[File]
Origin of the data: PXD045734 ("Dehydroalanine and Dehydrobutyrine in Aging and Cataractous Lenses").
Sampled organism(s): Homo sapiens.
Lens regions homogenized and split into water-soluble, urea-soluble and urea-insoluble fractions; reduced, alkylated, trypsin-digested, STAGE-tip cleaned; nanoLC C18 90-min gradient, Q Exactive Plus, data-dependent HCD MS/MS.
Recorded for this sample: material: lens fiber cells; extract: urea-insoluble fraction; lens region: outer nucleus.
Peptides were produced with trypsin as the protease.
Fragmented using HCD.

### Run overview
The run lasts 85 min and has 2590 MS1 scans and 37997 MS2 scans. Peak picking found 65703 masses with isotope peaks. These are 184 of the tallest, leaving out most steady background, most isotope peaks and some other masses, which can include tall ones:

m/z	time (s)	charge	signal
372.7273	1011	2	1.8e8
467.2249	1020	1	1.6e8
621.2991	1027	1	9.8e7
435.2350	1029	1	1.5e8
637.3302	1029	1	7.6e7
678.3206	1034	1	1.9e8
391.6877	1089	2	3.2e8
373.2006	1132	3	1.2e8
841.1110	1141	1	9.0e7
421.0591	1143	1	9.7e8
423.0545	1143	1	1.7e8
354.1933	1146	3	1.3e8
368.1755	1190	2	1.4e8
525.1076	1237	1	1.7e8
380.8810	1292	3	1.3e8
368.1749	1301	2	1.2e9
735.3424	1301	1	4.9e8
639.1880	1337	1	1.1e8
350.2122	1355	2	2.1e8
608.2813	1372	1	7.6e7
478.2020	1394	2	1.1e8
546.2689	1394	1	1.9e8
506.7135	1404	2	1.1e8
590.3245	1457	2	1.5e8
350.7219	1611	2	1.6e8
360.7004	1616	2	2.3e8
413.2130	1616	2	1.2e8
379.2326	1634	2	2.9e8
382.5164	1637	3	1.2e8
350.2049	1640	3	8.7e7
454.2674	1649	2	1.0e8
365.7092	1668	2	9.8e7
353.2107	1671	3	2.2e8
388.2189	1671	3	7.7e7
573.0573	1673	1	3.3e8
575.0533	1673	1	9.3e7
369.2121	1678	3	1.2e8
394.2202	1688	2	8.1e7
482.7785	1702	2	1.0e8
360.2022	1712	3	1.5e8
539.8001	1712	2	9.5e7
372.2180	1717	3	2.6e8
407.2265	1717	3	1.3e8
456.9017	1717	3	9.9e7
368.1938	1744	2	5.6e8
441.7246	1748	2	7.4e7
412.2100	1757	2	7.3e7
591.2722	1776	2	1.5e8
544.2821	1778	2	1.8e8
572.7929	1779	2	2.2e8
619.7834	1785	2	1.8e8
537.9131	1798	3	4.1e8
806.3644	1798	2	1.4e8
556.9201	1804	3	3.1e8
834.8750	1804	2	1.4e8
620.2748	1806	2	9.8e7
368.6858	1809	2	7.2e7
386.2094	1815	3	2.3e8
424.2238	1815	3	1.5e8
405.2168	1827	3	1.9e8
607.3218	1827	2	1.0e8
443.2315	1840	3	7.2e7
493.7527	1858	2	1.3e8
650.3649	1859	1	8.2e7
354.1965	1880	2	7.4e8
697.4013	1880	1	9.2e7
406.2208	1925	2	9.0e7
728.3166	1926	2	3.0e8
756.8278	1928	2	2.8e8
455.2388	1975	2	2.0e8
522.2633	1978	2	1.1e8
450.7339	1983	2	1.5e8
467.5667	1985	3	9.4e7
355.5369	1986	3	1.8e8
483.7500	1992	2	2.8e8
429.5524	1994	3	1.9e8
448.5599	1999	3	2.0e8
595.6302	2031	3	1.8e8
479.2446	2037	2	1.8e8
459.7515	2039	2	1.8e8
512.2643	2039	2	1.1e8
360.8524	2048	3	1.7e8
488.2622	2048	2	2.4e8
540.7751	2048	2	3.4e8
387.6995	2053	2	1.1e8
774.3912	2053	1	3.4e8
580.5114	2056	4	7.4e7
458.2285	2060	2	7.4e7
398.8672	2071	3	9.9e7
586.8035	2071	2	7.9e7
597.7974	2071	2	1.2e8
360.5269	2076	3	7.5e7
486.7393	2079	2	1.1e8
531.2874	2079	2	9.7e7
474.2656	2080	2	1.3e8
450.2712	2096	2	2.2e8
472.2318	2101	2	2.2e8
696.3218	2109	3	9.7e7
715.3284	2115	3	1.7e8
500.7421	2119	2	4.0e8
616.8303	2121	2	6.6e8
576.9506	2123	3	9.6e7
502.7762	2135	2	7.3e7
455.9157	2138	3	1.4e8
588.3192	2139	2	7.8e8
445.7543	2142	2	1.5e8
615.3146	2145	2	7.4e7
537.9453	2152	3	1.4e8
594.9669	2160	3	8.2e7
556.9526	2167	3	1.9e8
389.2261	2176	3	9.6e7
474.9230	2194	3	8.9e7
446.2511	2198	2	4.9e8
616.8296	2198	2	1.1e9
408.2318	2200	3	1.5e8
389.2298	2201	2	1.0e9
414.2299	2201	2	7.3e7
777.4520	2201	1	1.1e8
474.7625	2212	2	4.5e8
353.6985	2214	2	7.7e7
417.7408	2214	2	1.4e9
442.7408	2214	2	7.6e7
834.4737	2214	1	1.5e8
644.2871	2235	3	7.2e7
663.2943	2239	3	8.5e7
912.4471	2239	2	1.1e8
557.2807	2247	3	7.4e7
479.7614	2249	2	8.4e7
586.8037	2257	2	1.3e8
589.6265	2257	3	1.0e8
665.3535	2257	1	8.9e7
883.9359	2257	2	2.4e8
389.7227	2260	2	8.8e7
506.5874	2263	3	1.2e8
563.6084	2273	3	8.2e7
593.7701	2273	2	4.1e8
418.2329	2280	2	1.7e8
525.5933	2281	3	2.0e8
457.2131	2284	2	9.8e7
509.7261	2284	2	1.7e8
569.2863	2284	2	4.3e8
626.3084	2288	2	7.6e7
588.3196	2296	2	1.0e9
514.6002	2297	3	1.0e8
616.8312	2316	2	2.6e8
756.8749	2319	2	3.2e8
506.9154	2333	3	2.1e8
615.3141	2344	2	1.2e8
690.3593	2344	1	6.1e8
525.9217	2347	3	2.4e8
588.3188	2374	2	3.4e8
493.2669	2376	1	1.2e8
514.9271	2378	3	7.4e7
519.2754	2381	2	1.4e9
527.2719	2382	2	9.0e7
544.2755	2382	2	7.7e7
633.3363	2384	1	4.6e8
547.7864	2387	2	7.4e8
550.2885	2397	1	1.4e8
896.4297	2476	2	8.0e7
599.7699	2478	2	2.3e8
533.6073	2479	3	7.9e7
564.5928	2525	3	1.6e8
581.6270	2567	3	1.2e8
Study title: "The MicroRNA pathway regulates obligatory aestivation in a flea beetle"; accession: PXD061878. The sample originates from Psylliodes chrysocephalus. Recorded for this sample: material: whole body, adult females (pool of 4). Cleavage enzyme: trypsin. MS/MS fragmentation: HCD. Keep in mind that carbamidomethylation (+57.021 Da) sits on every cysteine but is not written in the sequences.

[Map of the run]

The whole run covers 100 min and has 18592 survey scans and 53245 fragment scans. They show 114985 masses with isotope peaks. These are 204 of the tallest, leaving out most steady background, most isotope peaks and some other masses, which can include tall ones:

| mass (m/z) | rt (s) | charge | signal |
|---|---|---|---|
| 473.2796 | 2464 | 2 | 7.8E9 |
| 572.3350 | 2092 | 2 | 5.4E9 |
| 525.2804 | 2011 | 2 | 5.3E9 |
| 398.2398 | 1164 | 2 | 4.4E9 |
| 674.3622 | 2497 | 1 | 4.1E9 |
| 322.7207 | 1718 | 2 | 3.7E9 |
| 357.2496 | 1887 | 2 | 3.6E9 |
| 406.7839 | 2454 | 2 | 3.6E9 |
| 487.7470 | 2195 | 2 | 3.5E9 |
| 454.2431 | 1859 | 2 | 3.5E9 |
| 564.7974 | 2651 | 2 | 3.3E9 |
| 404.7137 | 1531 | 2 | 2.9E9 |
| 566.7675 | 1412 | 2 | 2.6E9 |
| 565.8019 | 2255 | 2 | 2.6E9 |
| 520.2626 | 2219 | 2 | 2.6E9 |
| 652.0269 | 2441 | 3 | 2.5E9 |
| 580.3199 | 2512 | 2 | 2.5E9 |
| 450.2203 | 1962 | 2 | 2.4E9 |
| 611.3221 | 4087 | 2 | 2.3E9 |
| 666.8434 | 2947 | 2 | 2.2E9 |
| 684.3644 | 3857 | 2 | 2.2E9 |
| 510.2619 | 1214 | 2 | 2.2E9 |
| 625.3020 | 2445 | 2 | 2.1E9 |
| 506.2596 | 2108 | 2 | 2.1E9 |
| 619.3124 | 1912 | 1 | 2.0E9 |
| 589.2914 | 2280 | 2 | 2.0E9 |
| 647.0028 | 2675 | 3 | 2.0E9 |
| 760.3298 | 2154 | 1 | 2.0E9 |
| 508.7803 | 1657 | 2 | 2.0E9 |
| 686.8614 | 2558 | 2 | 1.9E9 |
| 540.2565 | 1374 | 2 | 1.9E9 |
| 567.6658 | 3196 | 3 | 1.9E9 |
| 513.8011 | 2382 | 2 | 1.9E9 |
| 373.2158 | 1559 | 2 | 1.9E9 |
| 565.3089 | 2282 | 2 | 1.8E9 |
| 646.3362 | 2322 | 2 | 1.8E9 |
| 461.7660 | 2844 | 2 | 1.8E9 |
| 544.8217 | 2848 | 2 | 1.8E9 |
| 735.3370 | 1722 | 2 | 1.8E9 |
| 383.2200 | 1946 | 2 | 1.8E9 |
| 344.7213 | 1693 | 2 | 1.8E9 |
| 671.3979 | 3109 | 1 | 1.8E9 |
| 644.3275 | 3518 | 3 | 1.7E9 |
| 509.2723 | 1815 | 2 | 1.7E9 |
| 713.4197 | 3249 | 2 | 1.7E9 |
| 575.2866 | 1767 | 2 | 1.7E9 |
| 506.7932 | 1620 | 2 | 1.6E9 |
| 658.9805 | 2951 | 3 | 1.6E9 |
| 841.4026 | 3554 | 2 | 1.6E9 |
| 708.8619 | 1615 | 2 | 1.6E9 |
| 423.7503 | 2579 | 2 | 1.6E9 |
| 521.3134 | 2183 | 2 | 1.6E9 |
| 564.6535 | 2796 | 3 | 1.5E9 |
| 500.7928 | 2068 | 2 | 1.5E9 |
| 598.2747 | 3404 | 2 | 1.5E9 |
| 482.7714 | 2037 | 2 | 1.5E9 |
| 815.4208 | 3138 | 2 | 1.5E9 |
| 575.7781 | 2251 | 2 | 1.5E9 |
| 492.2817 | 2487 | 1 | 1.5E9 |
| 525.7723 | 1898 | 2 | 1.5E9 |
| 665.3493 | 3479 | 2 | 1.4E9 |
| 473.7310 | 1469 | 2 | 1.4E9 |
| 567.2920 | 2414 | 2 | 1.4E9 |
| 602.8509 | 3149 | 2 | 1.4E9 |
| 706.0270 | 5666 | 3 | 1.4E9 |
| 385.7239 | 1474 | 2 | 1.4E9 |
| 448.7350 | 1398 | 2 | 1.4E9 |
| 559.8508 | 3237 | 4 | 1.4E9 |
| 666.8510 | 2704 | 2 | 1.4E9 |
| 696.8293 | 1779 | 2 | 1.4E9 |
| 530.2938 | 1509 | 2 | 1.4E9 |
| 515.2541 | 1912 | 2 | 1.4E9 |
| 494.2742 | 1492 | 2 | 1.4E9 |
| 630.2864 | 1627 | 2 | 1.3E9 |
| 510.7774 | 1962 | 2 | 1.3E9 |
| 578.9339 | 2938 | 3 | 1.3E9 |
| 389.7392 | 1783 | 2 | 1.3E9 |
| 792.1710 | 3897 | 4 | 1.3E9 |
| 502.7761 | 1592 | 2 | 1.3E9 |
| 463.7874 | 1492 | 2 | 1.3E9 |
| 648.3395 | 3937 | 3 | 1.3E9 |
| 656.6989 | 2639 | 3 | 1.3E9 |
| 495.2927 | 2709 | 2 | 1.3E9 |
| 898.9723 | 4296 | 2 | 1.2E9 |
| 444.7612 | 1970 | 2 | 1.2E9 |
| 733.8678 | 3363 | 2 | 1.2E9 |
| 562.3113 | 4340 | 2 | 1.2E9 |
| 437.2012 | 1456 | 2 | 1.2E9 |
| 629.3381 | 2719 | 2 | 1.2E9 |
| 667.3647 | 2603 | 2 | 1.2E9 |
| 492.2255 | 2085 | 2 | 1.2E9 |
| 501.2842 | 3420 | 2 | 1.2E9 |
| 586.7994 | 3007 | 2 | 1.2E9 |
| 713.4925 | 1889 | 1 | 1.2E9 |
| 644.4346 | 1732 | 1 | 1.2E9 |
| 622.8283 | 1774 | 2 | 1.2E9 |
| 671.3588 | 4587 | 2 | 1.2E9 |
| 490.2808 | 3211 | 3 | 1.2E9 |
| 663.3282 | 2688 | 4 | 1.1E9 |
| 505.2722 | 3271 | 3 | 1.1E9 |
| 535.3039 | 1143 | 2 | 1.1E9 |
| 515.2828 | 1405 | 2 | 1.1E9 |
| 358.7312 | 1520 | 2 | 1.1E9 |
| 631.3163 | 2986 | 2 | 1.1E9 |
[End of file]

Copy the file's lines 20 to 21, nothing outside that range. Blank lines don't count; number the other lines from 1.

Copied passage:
423.0545	1143	1	1.7e8
354.1933	1146	3	1.3e8